I'm interested in this issue, because a friend is a caver, and complains of the difficulties of surveying with slackness amongst the data collectors (cold, wet, muddy, impatient) I envision a device about the size of a rugby football, padded, waterproof, with few controls: start, "still" (pause every ten minutes or so with the device placed on the floor (as during a crawl), or when you quit for the "night") and "stop", recording temperature, atmospheric pressure, and magnetic field. Precision and cost are of course opposites.
Anyway, granted that you have the accelerometers and gyroscopes for two lots of three measurements, and a rapid scan of these parameters (time must be accurate!), in my ignorance I don't see what the problems are with interpreting the results. I would think that you'd calibrate the device for motion first by starting on a table (properly flat and level) and smoothly moving the device one metre (or yard, etc) in a straight line - say the x-direction and back, and again the y-direction. The z-direction is affected by gravity and providing the sensors are correctly aligned, you can thereby calibrate that. Then rotate the device carefully (interchanging xyz) and repeat.
The resulting data record would be a sequence of integers in each direction, say the x-direction. You know that there was an acceleration in the x-direction, and then a negative acceleration. It started from v=0, attained some maximum v and then returned v to zero. You thus should be able to detemine the zero acceleration integer value (as when the device it at rest) and from the integral and known durations, determine the scale factor to produce an x displacement in the chosen unit (of metres, yards, feet)
Depending on accuracy and the table (or floor) size, greater distances should be tried.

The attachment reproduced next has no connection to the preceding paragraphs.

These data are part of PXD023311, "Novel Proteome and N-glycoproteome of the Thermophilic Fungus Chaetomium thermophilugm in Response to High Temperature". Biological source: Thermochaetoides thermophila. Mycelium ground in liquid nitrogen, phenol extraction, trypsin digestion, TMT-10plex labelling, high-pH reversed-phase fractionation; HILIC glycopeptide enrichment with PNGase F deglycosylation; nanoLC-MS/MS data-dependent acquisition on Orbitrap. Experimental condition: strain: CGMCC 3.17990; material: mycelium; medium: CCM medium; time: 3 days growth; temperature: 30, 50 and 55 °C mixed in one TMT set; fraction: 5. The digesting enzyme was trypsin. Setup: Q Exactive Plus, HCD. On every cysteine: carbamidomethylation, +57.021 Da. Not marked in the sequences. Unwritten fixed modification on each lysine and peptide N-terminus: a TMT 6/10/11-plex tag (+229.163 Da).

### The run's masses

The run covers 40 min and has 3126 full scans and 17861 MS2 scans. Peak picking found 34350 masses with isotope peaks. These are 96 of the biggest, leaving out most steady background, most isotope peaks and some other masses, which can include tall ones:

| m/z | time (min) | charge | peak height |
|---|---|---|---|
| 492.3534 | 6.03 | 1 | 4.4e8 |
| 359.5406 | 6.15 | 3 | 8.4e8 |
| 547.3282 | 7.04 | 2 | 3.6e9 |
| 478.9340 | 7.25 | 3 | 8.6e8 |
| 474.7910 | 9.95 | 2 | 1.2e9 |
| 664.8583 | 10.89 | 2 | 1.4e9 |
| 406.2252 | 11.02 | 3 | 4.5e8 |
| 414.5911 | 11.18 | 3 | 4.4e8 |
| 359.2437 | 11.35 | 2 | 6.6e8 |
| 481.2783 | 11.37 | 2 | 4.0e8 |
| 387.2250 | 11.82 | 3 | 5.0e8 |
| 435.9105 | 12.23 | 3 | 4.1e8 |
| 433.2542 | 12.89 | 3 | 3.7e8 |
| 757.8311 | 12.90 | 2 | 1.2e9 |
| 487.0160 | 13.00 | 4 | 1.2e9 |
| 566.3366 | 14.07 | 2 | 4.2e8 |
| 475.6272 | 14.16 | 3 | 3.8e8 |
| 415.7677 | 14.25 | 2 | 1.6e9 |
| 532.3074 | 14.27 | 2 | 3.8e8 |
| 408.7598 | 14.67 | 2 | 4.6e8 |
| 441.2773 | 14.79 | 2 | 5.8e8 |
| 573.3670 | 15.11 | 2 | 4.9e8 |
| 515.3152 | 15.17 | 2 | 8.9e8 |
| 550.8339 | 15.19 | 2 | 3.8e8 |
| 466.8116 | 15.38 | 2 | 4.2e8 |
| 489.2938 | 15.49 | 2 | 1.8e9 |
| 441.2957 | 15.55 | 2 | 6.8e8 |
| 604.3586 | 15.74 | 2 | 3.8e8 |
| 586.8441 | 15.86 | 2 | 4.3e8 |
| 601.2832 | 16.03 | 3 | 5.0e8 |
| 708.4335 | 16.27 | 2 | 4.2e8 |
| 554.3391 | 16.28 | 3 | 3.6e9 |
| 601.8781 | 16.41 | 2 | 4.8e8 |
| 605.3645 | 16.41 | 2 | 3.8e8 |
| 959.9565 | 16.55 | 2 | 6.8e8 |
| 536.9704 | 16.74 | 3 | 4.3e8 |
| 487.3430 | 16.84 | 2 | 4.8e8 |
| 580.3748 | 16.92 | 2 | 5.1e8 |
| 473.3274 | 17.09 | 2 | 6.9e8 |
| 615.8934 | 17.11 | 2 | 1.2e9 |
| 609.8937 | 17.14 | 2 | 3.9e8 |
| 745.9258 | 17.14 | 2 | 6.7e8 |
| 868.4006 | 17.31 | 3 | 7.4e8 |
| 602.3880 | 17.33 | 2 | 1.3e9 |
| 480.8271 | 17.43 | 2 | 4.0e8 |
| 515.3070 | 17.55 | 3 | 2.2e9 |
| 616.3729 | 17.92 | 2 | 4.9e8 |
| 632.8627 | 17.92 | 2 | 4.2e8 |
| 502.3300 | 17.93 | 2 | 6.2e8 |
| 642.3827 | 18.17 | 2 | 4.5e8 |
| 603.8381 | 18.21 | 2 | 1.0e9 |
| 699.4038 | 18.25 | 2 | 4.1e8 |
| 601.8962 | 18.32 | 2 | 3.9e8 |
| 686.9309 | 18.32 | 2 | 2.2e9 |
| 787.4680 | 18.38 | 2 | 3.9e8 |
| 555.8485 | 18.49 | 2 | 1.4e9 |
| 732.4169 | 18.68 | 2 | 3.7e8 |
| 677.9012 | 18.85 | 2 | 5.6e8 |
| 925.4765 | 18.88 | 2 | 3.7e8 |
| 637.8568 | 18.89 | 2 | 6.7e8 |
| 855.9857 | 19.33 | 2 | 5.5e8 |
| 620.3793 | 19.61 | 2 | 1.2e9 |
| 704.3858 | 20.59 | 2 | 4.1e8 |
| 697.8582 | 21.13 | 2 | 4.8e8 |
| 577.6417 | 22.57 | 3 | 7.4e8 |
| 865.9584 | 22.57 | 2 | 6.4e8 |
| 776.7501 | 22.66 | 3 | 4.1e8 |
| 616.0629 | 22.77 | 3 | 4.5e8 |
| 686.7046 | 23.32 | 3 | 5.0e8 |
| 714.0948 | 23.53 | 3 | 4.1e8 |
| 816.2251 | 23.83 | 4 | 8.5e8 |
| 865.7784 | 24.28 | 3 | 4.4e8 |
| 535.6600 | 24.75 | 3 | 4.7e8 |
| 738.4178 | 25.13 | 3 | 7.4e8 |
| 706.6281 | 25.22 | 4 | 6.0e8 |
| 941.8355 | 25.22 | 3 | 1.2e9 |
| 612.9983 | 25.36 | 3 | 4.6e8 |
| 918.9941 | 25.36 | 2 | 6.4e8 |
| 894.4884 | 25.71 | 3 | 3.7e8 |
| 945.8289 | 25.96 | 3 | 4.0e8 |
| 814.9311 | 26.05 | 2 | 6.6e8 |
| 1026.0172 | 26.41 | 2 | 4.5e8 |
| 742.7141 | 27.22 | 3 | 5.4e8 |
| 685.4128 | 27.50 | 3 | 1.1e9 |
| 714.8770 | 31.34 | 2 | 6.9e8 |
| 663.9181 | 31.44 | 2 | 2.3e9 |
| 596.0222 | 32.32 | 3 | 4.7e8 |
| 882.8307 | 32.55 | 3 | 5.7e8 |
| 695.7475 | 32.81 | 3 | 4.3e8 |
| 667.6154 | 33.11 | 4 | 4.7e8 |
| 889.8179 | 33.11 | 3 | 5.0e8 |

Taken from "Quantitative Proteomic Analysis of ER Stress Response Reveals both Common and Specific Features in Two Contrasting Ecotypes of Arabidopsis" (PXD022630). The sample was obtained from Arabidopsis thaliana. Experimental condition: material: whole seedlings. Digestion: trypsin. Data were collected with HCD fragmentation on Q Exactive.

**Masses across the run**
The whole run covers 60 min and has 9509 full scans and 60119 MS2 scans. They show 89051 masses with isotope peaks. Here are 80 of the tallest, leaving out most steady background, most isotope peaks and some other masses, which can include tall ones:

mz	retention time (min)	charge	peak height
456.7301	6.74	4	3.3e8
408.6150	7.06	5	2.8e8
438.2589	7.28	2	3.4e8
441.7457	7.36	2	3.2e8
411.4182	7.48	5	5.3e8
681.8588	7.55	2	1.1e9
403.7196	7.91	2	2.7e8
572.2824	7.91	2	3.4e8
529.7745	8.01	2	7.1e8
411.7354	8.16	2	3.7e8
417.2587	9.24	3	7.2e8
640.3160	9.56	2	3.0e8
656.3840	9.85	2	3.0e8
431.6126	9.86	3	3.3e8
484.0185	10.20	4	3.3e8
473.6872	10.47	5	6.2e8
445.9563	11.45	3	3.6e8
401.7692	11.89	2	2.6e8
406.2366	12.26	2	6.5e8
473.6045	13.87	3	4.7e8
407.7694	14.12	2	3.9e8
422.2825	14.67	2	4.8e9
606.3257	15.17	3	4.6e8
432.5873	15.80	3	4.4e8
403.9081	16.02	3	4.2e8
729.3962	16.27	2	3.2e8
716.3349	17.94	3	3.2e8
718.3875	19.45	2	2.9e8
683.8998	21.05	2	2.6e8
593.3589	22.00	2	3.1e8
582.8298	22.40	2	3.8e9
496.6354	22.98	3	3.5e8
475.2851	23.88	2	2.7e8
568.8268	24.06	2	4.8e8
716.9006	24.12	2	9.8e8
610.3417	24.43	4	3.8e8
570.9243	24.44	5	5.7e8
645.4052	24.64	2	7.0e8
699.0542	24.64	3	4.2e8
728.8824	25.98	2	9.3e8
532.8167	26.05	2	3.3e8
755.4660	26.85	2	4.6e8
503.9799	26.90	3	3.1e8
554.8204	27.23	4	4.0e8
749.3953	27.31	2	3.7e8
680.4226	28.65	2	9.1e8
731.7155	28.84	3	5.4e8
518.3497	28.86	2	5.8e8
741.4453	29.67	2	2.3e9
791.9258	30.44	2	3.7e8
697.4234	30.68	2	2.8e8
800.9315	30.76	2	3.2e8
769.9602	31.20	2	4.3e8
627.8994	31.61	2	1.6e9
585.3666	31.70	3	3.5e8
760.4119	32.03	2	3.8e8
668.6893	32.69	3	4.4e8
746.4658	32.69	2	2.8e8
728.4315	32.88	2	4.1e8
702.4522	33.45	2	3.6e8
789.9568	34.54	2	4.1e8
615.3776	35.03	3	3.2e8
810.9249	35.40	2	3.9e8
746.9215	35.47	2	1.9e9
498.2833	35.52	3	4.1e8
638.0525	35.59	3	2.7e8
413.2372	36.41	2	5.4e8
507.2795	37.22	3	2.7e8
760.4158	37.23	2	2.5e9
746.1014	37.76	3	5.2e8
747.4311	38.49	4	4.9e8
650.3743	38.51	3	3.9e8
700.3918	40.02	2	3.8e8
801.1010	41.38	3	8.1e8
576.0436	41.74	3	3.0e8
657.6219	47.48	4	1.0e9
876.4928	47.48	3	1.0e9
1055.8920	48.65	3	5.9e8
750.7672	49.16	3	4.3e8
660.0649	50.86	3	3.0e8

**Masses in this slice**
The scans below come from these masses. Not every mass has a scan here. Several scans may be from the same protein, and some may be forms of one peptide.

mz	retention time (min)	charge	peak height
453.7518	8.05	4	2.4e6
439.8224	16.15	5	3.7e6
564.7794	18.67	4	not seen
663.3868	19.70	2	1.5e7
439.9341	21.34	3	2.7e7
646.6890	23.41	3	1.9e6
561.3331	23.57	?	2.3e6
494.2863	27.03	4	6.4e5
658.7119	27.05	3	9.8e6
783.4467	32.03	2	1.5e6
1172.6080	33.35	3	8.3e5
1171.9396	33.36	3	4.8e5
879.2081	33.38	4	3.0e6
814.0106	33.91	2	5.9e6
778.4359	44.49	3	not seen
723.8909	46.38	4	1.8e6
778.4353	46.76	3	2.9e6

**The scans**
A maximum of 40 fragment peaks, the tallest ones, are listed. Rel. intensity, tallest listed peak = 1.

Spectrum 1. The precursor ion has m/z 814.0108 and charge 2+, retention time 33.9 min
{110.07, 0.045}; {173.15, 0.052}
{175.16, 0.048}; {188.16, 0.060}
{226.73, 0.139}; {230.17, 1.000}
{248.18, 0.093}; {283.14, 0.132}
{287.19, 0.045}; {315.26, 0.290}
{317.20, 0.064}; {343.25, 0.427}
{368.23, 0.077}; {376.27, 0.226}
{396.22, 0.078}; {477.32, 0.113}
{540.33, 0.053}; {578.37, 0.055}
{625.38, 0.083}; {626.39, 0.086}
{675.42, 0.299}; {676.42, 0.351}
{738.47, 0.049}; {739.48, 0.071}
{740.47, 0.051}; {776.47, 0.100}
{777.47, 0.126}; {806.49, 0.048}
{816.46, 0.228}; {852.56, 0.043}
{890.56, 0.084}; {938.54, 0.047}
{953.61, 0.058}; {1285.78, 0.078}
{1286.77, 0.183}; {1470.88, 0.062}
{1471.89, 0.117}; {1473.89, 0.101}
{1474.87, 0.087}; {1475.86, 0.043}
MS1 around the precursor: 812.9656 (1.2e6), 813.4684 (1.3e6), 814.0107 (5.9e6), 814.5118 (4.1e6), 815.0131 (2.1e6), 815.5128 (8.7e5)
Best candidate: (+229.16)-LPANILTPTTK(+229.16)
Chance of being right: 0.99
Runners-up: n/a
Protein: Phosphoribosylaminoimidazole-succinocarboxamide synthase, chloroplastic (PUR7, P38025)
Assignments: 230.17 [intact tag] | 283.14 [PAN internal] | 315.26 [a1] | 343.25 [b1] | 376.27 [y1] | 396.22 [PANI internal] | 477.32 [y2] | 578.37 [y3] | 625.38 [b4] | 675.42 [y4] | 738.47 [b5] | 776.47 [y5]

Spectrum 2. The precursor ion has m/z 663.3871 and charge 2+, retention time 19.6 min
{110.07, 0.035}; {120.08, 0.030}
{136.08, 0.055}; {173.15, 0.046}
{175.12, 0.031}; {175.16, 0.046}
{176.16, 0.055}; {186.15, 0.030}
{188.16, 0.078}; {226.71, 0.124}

Theorising further, there should be no need to align the movements with the physical sensor orientation, indeed I'd be tempted to consider having say three sets of sensors, each with their own orientation (and not orthogonal multiples) with a view to averaging the measurement, and for this purpose, three sets of sensors each of exactly the same orientation should each give the same numbers which is not what is wanted. Because a precision of one part in a thousand (0 to 1023) which is really +-500 is alas not so high, and as time wanders on, error grows (as sqrt(time) at a guess if you're in luck) Thus, whatever the orientation of the sensors in the device, your calibration would be with respect to the flat back of the device as defining the xy plane. Thus, with an arbitrary orientation of sensor, the initial state of motionless, flat on the table, will show where down is in the sensor orientation, and the movements in x and y and z will allow you to find the conversion to the device xy (its flat back) and z (perp. to its back)
For field use, your device must be able to determine the direction of "down" so as to remove the standard acceleration of gravity. Thus the gyroscope readings, to determine change in attitude of the device (and thus the direction of down) so as to remove the unwanted acceleration so that the acceleration that remains applies to your change in position. The gyroscope orientation however does not rotate with the earth, so there are further details but I've typed enough already...